“As a piano and percussion instructor for nearly 20 years, I have a deep-rooted passion for the incorporation of music and fine arts into K-12 education. I strongly believe that music education can be both a powerful and empowering component of a student’s education and I believe it’s a shame that so many schools have moved away from music requirements and integration.
Therefore, I’m always incredibly happy to see products like Cantata Learning’s new story books which incorporate music and movement in engaging and enjoyable ways.
The video covers a lot of awesome ideas about cross-curricular connections and student production tasks, which I love. I think it also draws a solid connection between what we typically focus on here at the Roundup in terms of education technology. Having students create their own stories, or their own music, dance movements, etc. are all awesome ideas (which can be supported through multiple edtech pathways), as is integrating the books with a smartboard or interactive screen.
Plus, the narrator’s note about using these books for differentiation for ESL and SPED students is an excellent suggestion. I also really love the fact that each book has a QR code on the back for students and teachers to be able to access the music online.
As for pricing, each book generally runs at around $10 for the paperback edition and $30 for the library-binded/hardcover edition. Paperback has the option of with or without the CD and hardcover comes with CD. All of the music is available to download and stream for free from their website as well: www.cantatalearning.com.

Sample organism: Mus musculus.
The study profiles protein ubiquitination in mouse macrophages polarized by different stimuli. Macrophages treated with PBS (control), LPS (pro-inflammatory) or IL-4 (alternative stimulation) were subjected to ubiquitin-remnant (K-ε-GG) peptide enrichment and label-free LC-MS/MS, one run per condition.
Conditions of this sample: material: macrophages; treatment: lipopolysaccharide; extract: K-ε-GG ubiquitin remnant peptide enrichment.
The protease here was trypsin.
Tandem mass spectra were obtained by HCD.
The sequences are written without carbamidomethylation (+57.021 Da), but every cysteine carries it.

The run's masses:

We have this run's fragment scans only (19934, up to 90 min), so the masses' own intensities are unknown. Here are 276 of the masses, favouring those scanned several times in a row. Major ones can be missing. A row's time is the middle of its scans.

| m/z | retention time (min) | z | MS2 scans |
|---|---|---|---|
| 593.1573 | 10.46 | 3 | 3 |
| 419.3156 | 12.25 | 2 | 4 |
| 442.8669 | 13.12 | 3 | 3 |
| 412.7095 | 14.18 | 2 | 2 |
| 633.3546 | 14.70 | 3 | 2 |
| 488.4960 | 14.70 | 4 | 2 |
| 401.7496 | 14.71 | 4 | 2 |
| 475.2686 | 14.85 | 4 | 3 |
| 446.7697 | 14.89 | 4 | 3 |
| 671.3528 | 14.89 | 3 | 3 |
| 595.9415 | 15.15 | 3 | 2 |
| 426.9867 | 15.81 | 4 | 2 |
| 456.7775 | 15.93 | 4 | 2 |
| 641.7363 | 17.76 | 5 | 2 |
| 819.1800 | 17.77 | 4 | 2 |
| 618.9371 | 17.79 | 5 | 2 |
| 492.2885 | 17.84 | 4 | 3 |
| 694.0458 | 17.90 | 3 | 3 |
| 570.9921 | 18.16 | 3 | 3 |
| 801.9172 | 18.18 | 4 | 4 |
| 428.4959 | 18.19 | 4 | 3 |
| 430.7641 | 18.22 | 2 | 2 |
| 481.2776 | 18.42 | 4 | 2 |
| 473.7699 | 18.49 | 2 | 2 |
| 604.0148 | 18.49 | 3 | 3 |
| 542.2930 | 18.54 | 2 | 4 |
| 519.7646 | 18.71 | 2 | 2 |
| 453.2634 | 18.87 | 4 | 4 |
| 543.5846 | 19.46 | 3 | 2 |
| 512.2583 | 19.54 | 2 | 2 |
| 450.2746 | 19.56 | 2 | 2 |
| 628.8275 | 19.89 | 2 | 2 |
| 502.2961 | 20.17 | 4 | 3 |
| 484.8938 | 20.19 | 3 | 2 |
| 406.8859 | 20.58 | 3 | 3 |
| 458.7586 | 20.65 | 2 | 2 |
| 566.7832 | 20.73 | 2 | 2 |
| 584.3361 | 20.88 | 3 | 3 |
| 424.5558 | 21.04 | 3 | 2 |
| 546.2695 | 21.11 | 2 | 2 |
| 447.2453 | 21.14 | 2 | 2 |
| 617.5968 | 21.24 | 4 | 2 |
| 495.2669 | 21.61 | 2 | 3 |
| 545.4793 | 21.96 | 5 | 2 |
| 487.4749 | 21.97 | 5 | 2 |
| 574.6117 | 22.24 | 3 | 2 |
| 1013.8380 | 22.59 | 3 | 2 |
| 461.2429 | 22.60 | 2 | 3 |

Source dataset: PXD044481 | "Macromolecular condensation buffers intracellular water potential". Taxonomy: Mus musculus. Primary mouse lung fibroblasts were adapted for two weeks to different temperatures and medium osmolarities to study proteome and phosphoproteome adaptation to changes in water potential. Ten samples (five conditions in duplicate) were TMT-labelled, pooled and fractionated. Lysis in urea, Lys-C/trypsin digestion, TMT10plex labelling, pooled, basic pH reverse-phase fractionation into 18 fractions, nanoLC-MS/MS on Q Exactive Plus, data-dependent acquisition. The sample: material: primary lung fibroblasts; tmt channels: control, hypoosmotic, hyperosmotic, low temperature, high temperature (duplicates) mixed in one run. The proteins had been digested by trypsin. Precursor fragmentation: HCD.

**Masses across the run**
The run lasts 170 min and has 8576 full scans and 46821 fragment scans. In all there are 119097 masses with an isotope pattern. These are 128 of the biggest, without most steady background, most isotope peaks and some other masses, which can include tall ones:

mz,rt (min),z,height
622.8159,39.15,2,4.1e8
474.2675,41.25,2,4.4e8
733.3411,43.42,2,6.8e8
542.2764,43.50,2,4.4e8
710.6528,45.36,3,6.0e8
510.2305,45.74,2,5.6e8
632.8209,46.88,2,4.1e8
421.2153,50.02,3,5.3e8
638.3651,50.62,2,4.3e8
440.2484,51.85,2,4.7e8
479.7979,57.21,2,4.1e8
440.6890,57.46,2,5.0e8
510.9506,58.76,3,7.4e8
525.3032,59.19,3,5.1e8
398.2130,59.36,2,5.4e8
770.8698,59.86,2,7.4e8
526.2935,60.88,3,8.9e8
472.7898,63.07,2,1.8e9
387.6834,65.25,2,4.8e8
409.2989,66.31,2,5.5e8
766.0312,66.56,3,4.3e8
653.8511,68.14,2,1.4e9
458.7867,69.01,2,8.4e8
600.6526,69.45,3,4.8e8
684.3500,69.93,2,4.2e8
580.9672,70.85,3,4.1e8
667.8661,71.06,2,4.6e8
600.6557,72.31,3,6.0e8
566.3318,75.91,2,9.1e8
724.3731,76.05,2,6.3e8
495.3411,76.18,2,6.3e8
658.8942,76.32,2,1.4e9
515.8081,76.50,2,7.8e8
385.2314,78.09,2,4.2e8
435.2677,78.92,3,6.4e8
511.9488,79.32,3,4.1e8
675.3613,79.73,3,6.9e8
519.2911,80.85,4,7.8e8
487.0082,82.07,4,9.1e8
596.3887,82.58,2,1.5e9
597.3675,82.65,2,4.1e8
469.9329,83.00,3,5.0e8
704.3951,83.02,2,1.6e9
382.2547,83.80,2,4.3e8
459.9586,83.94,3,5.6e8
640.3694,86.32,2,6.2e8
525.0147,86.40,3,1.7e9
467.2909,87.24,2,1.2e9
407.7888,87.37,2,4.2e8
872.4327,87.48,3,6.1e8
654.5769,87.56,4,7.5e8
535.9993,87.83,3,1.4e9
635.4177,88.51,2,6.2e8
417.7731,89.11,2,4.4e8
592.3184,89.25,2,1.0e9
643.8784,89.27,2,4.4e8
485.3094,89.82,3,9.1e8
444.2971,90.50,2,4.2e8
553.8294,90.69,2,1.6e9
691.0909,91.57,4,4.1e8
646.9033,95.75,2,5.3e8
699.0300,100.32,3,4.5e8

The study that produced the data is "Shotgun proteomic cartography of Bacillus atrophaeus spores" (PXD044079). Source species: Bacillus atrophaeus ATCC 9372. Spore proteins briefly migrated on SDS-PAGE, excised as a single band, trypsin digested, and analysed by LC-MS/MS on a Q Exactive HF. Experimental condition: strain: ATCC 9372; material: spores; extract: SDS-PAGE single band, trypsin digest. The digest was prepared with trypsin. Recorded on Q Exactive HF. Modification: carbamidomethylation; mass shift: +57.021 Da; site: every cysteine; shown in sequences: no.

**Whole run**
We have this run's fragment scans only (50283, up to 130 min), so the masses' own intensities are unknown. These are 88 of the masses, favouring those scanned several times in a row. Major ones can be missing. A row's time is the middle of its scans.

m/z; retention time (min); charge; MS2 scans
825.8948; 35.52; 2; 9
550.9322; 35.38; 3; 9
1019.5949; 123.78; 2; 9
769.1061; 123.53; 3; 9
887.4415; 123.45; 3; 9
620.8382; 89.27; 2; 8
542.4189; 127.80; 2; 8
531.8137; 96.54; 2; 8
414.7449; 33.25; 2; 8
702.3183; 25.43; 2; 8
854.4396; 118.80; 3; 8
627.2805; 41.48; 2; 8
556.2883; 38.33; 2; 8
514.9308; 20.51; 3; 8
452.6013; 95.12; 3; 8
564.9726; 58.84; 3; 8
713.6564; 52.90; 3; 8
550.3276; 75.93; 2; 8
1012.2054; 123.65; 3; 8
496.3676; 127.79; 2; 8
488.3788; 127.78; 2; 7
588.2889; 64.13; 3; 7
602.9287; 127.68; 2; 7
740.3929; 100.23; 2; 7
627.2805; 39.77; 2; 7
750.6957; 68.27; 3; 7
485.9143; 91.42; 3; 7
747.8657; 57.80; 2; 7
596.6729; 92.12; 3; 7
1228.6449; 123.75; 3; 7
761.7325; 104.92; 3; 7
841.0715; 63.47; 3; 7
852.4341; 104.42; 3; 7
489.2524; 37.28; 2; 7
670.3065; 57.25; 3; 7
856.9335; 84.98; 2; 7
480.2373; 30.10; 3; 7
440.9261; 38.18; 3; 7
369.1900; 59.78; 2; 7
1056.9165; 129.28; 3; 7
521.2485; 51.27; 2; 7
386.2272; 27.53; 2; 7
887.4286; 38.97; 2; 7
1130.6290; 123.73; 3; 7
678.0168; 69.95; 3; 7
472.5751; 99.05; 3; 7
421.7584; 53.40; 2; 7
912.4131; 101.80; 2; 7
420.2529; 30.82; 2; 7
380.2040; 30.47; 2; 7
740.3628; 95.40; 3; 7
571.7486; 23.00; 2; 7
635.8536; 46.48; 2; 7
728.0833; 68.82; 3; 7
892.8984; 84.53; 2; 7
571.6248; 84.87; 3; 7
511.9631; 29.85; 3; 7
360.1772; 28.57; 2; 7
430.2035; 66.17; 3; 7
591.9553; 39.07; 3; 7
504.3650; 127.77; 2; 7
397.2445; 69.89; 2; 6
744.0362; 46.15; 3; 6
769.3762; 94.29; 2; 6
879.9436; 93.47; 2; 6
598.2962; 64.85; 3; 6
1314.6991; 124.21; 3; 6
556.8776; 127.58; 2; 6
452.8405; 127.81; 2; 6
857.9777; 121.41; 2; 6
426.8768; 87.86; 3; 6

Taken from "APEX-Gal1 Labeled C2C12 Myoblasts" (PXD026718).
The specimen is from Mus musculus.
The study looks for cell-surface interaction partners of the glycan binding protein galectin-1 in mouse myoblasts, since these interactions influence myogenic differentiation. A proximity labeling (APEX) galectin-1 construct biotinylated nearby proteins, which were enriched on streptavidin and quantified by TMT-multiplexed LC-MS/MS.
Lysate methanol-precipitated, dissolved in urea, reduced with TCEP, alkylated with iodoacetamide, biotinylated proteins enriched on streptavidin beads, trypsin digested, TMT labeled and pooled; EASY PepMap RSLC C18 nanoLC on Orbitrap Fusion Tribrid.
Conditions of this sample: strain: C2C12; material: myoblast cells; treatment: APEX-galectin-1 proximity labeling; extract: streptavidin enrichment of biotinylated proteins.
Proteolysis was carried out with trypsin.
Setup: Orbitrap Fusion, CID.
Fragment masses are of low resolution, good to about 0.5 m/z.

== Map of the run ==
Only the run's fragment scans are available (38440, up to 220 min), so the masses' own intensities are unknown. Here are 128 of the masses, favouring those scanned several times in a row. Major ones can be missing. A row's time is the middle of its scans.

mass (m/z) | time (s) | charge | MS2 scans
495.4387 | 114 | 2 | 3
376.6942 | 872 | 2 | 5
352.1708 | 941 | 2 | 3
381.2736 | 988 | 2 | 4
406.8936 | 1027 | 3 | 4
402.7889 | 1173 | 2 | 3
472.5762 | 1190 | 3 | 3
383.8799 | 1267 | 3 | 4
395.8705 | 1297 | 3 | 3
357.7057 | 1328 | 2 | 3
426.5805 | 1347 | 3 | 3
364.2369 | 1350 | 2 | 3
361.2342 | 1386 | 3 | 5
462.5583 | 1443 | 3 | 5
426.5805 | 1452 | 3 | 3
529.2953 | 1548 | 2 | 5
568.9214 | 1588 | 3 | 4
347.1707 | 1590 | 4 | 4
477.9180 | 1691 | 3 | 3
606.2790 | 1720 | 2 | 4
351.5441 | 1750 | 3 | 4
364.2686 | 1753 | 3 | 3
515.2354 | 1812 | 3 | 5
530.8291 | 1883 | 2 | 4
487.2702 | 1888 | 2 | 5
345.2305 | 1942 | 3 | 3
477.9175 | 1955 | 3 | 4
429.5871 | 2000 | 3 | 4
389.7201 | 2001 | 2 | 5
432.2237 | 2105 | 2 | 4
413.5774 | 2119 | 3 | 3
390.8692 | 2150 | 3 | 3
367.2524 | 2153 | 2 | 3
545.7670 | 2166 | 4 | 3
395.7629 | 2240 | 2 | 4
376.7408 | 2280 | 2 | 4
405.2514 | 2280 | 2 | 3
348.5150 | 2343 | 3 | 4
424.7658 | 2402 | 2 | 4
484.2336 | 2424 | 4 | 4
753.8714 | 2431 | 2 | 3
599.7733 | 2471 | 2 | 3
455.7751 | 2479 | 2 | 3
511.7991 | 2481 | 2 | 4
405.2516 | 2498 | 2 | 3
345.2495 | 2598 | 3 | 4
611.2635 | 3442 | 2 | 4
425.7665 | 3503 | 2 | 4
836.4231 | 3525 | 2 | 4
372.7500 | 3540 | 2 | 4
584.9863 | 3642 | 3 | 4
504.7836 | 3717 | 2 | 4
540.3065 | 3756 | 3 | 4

From simple sing-along stories (e.g. The Muffin Man, She’ll Be Coming Around the Mountain) to books that cover more social-emotional learning (e.g. The Mad Monkey) to inspiring students to get involved in STEM fields (e.g. Math Saves the Day) to learning about social justice issues (e.g. Peaceful Leader: Martin Luther King, Jr.) there are an enormous number of topics these books aim to cover.
For those looking for any research backing the idea that music can support literacy, increase motivation and engagement, and allow for a wide variety of other benefits, you can check out Cantata Learning’s research page as well.
Overall, I’m a really big fan of what Cantata Learning has put together here. The combination of music and story works incredibly well, the topics that are being covered are beneficial for preK-3 students, and there are a lot of great connections to EdTech possibilities and student production tasks. If you are in a preK-3 classroom and looking for ways to incorporate music or get students more engaged with stories and literacy, I absolutely recommend checking out Cantata Learning.
Final Score: Outstanding”
– Michael Karlin, EdTech Roundup
Math Saves the Day
The Muffin Man
She’ll Be Coming Around the Mountain
Who Lives By a Pond?
When You Want to Cross the Street, Look Both Ways
The Mad Monkey